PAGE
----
Updated: April 2019
A Lovely Park with an Interesting History
Covering an area of over 1,343 acres, Latta Plantation Nature Preserve is Mecklenburg County’s largest nature preserve. It forms a peninsula extending into Mountain Island Lake, which is the drinking water source for over 700,000 residents in Mecklenburg and Gaston counties.
Latta Plantation Nature Preserves features 16 miles (26 km) of trails giving hikers, nature enthusiasts or horseback riders the opportunity to enjoy the beauty of nature with its scenic views of Mountain Island Lake, its streams and forests. As hikers and horseback riders share most of the trails, mountain bikers are only permitted to use the paved roads within the preserve.
Hikers may want to wear firm shoes or hiking boots as most trails go through the forest with tree roots, smaller rocks or fallen tree branches sometimes covering parts of the trail.
Also, there are picnic tables throughout the park where you can rest, enjoy your picnic and of course the beautiful scenery.
Mountain Island Lake is also a good place for fishing. Anglers wanting to fish on the lake must have a valid North Carolina fishing license. Short-term licenses or annual inland licenses are available for non-residents and residents of North Carolina. The easiest way to obtain a permit is to go online and purchase a license using your Visa card or MasterCard.
Latta Plantation Nature Preserve also offers canoe and kayak enthusiasts two landing areas with access to either Mountain Island Lake or Gar Creek.
Historic Latta Plantation House
See What Life was Like on a Plantation
The Latta Plantation House offers guided tours, which run daily. They also offer summer camps, homeschool programs, workshops, and educational field trips. Over 12,000 school children visit this historic site annually.
Several historical events are hosted throughout the year where the Historic Latta Plantation staff dresses in period attire to reenact the history and bring it back to life for everybody to enjoy.
History of the Latta Plantation House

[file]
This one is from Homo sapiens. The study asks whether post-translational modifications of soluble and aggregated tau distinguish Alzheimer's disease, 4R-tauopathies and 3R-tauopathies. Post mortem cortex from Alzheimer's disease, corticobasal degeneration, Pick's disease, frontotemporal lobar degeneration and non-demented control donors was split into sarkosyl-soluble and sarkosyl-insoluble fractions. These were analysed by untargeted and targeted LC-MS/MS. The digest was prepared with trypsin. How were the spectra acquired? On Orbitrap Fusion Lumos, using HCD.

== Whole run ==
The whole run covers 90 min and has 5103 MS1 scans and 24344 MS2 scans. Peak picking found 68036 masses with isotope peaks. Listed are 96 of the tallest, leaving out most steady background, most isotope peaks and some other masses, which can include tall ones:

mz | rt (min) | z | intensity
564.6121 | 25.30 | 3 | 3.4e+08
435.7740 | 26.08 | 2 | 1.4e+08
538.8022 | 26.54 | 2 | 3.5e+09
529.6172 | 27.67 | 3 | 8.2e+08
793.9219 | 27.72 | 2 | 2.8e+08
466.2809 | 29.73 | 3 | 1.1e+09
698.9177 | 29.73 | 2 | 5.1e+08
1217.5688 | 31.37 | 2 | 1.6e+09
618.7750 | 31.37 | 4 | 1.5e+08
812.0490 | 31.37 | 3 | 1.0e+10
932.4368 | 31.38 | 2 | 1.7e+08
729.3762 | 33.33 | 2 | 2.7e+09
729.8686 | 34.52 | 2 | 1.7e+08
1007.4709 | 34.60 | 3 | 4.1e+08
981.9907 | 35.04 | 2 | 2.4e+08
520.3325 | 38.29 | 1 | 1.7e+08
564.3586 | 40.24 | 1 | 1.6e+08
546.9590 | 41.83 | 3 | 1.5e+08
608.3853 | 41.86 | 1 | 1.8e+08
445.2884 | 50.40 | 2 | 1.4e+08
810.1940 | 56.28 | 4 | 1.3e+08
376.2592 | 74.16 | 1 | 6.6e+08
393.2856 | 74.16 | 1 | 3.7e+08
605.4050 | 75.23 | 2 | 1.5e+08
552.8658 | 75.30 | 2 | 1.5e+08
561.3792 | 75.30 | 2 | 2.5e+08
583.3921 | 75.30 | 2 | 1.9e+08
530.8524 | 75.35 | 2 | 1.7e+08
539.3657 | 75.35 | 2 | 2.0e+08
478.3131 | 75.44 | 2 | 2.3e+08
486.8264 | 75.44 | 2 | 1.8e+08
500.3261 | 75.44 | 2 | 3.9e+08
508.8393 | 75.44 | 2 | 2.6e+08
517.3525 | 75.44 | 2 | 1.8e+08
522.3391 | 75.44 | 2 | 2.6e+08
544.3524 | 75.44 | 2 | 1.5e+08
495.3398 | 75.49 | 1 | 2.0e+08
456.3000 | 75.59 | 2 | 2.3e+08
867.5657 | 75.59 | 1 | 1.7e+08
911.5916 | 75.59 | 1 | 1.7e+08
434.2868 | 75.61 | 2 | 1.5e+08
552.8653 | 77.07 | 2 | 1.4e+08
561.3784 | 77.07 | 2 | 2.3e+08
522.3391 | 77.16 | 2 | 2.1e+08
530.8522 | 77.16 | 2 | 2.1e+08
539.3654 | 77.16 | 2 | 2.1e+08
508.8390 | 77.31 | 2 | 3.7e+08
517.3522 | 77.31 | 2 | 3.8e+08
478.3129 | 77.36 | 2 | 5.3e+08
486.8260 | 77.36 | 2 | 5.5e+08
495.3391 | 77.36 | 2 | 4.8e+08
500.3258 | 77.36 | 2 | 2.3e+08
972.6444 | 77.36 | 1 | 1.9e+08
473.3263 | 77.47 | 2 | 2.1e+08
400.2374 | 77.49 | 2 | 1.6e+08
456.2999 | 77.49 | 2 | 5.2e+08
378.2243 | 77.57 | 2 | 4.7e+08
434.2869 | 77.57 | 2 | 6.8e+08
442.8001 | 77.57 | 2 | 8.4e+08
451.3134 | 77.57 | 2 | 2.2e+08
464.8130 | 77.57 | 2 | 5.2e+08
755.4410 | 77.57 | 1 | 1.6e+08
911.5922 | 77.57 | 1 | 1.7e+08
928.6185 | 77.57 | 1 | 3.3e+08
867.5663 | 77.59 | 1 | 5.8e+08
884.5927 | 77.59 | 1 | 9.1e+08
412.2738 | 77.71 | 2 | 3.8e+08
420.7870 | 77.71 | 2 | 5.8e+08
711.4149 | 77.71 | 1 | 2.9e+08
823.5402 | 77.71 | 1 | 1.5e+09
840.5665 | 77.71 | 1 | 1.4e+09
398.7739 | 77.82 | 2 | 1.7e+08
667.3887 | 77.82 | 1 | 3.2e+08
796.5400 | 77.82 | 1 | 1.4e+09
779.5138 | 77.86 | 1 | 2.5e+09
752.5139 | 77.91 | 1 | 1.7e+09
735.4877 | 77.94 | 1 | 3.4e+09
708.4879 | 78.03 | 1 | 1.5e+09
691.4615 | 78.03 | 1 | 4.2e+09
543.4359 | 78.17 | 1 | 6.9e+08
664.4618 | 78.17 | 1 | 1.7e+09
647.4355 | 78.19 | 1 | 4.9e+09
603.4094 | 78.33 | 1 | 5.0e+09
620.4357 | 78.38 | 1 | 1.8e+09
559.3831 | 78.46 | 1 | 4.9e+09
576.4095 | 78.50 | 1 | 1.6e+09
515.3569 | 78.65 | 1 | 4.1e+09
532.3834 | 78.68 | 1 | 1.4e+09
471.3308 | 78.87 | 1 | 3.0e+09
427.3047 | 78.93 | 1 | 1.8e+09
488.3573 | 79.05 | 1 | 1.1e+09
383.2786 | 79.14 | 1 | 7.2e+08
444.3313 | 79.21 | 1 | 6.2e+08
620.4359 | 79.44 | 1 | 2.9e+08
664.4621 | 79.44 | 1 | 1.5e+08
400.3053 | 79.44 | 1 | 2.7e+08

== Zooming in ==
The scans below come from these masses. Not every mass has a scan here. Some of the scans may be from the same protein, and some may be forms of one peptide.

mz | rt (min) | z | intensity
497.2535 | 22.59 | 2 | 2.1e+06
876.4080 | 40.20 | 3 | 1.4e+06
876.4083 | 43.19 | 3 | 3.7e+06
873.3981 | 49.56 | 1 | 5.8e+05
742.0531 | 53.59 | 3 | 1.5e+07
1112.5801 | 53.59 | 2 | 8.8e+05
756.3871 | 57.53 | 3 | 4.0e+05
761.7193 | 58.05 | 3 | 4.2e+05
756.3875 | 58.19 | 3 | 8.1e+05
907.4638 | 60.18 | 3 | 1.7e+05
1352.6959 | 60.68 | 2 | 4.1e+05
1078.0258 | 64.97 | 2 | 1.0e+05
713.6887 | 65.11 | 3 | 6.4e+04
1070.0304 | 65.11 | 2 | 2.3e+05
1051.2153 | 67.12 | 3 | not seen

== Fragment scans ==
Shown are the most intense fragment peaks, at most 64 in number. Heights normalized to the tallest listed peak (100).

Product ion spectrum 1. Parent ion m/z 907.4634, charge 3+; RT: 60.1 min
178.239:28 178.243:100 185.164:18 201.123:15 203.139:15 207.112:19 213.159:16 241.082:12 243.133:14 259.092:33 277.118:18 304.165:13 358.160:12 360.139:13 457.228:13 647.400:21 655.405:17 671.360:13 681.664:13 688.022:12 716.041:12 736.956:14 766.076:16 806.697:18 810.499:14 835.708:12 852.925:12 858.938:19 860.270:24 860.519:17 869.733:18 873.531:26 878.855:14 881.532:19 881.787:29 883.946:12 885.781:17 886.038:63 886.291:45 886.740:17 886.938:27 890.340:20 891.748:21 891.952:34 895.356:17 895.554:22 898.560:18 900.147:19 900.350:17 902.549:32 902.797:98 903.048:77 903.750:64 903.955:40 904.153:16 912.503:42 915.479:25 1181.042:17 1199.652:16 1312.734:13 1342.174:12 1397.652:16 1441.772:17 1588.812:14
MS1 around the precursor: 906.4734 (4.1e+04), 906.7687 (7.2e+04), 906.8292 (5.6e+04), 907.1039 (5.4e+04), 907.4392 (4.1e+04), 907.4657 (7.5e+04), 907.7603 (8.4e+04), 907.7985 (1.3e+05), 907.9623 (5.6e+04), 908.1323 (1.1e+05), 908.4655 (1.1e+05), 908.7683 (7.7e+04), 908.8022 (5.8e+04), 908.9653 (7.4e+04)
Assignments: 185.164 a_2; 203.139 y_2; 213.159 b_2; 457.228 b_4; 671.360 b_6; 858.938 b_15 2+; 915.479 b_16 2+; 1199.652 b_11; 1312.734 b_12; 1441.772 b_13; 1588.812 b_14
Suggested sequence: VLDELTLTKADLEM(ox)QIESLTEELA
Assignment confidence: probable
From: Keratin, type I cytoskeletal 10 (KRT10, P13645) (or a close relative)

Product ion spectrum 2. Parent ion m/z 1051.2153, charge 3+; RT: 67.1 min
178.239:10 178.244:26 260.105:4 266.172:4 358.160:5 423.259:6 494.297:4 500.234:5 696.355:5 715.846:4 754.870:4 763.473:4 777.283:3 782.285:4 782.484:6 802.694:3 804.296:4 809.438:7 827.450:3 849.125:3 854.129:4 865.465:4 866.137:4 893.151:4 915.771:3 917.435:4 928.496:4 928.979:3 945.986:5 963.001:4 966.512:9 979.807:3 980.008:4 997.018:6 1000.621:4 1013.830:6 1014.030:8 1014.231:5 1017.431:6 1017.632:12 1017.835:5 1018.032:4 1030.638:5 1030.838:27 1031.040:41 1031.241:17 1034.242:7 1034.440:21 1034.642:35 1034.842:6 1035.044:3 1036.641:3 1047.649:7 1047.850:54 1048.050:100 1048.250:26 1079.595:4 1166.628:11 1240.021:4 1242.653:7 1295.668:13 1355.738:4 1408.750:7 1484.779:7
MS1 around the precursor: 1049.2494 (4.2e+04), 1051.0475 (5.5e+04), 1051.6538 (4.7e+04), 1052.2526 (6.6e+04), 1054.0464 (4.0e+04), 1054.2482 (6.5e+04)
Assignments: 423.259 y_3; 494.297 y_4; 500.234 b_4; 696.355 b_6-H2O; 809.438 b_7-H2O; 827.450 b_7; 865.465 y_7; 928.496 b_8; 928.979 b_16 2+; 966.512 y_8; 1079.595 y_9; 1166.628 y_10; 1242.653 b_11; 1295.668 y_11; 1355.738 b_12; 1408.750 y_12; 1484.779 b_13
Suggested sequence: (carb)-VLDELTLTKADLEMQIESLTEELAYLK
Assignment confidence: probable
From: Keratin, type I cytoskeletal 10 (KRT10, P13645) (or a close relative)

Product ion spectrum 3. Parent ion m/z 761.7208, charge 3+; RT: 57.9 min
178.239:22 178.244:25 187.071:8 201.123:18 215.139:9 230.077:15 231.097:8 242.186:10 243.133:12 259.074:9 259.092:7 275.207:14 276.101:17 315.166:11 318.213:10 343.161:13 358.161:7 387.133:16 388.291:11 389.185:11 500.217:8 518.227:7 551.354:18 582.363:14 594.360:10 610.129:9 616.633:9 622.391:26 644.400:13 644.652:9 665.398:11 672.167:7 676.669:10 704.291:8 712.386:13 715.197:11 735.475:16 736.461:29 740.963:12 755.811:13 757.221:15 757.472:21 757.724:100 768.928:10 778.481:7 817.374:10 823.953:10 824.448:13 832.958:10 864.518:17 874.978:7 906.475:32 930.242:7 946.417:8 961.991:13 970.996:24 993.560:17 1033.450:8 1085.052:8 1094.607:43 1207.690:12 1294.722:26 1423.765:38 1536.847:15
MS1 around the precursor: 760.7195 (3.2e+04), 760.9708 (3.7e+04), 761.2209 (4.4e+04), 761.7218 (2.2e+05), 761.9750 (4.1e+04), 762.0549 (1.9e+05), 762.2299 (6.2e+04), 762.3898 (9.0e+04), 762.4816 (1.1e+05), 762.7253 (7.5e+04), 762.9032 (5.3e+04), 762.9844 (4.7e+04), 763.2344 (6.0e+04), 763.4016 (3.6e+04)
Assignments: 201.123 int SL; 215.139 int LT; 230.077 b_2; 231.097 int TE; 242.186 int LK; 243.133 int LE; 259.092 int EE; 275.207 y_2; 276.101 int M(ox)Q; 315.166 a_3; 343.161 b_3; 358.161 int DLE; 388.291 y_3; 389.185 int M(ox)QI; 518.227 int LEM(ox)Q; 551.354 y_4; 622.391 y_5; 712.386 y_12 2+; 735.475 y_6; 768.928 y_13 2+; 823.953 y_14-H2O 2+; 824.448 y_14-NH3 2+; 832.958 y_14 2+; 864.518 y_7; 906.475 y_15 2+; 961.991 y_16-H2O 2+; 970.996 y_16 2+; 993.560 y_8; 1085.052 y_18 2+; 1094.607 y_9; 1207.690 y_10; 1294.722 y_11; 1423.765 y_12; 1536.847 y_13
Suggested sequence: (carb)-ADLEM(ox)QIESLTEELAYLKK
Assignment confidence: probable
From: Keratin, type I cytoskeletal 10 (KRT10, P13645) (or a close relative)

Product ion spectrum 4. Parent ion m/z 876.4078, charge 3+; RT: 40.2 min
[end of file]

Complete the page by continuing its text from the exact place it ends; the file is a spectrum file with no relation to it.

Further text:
Irish native James Latta (1755-1837) was a traveling merchant and planter, who in 1785 immigrated to the United States with his wife Elizabeth and his two sons William (1781-1829) and Robert (1783-1852). It is believed that he built the Latta Plantation home soon after he had purchased the initial 100 acres east of the Catawba River in 1799. In 1805, James Latta acquired land in York, South Carolina, some 30 miles (48 km) south of his home, where he operated a mercantile business, which his son Robert took over in 1812. By then James Latta had expanded his land holdings around his homestead to 320 acres. He also owned half of a nearby fishery.
The nomination papers for the National Register of Historic Places describe the Latta Plantation House as “an especially interesting early Federal house with a plan unique for its period in North Carolina. The fine stair with elements of Georgian design, the rather elaborate mantels, and the consistent use throughout the house of graceful, skillfully executed early Federal motifs make the Latta House one of the very best of its period in the upper Piedmont.”
The Latta Plantation House became part of the National Register of Historic Places in 1972.
After James Latta’s death in 1837, the property was sold to David Harry, who died in 1849. Four years later in 1853, the property was acquired by William A. Sample. The home remained in the Sample family until 1922, when it was sold to the Catawba Manufacturing Company, which became part of the Duke Power Company in 1927. The house was rented out to tenant farmers until the 1950s when the site was abandoned.
In 1969, the Crescent Land and Timber Corporation, a subsidiary of Duke Power Company, acquired the land adjacent to the house. Today this land, which is now the Latta Plantation Nature Preserve, is owned by Mecklenburg County.
Neglected for over 20 years, the dilapidated Latta Plantation House was discovered by a group of citizens recognizing its historical and structural significance, who then formed a private non-profit entity in the 1970s to save and restore the property and open it to the public.
Mon. to Sun.: 7am to sunset.
Mon. to Sat.: 9am to 5pm.
Sun.: 1pm to 5pm.
Historic Latta House:
Tue. to Sat.: 10am to 5pm.
Sun.: 1pm to 5pm.
Tue. to Sat.: 11am, 12pm, 1pm, 2pm, 3pm and 4pm. On most school days the first Guided Tour will start at 1pm.
Sun.: 2pm, 3pm, 4pm.
Historic Latta Hosue:
Seniors (62+): $8.00.
Children (5 and younger): free.
Free on-premise parking.
Several historic events are reenacted in period attire where history is brought back to life for visitors to enjoy.
The Nature Preserve features 16 miles of trails. Hikers may want to wear firm shoes or hiking boots as most trails go through the forest with tree roots, smaller rocks or fallen tree branches covering sometimes parts of the trail.
Mountain bikers are only permitted to use the paved roads within the preserve, as hikers and horseback riders share most of the trails.
Picnic tables and wooden benches are placed throughout the park and offer a wonderful opportunity to enjoy your lunch or are a great place to rest and to relax.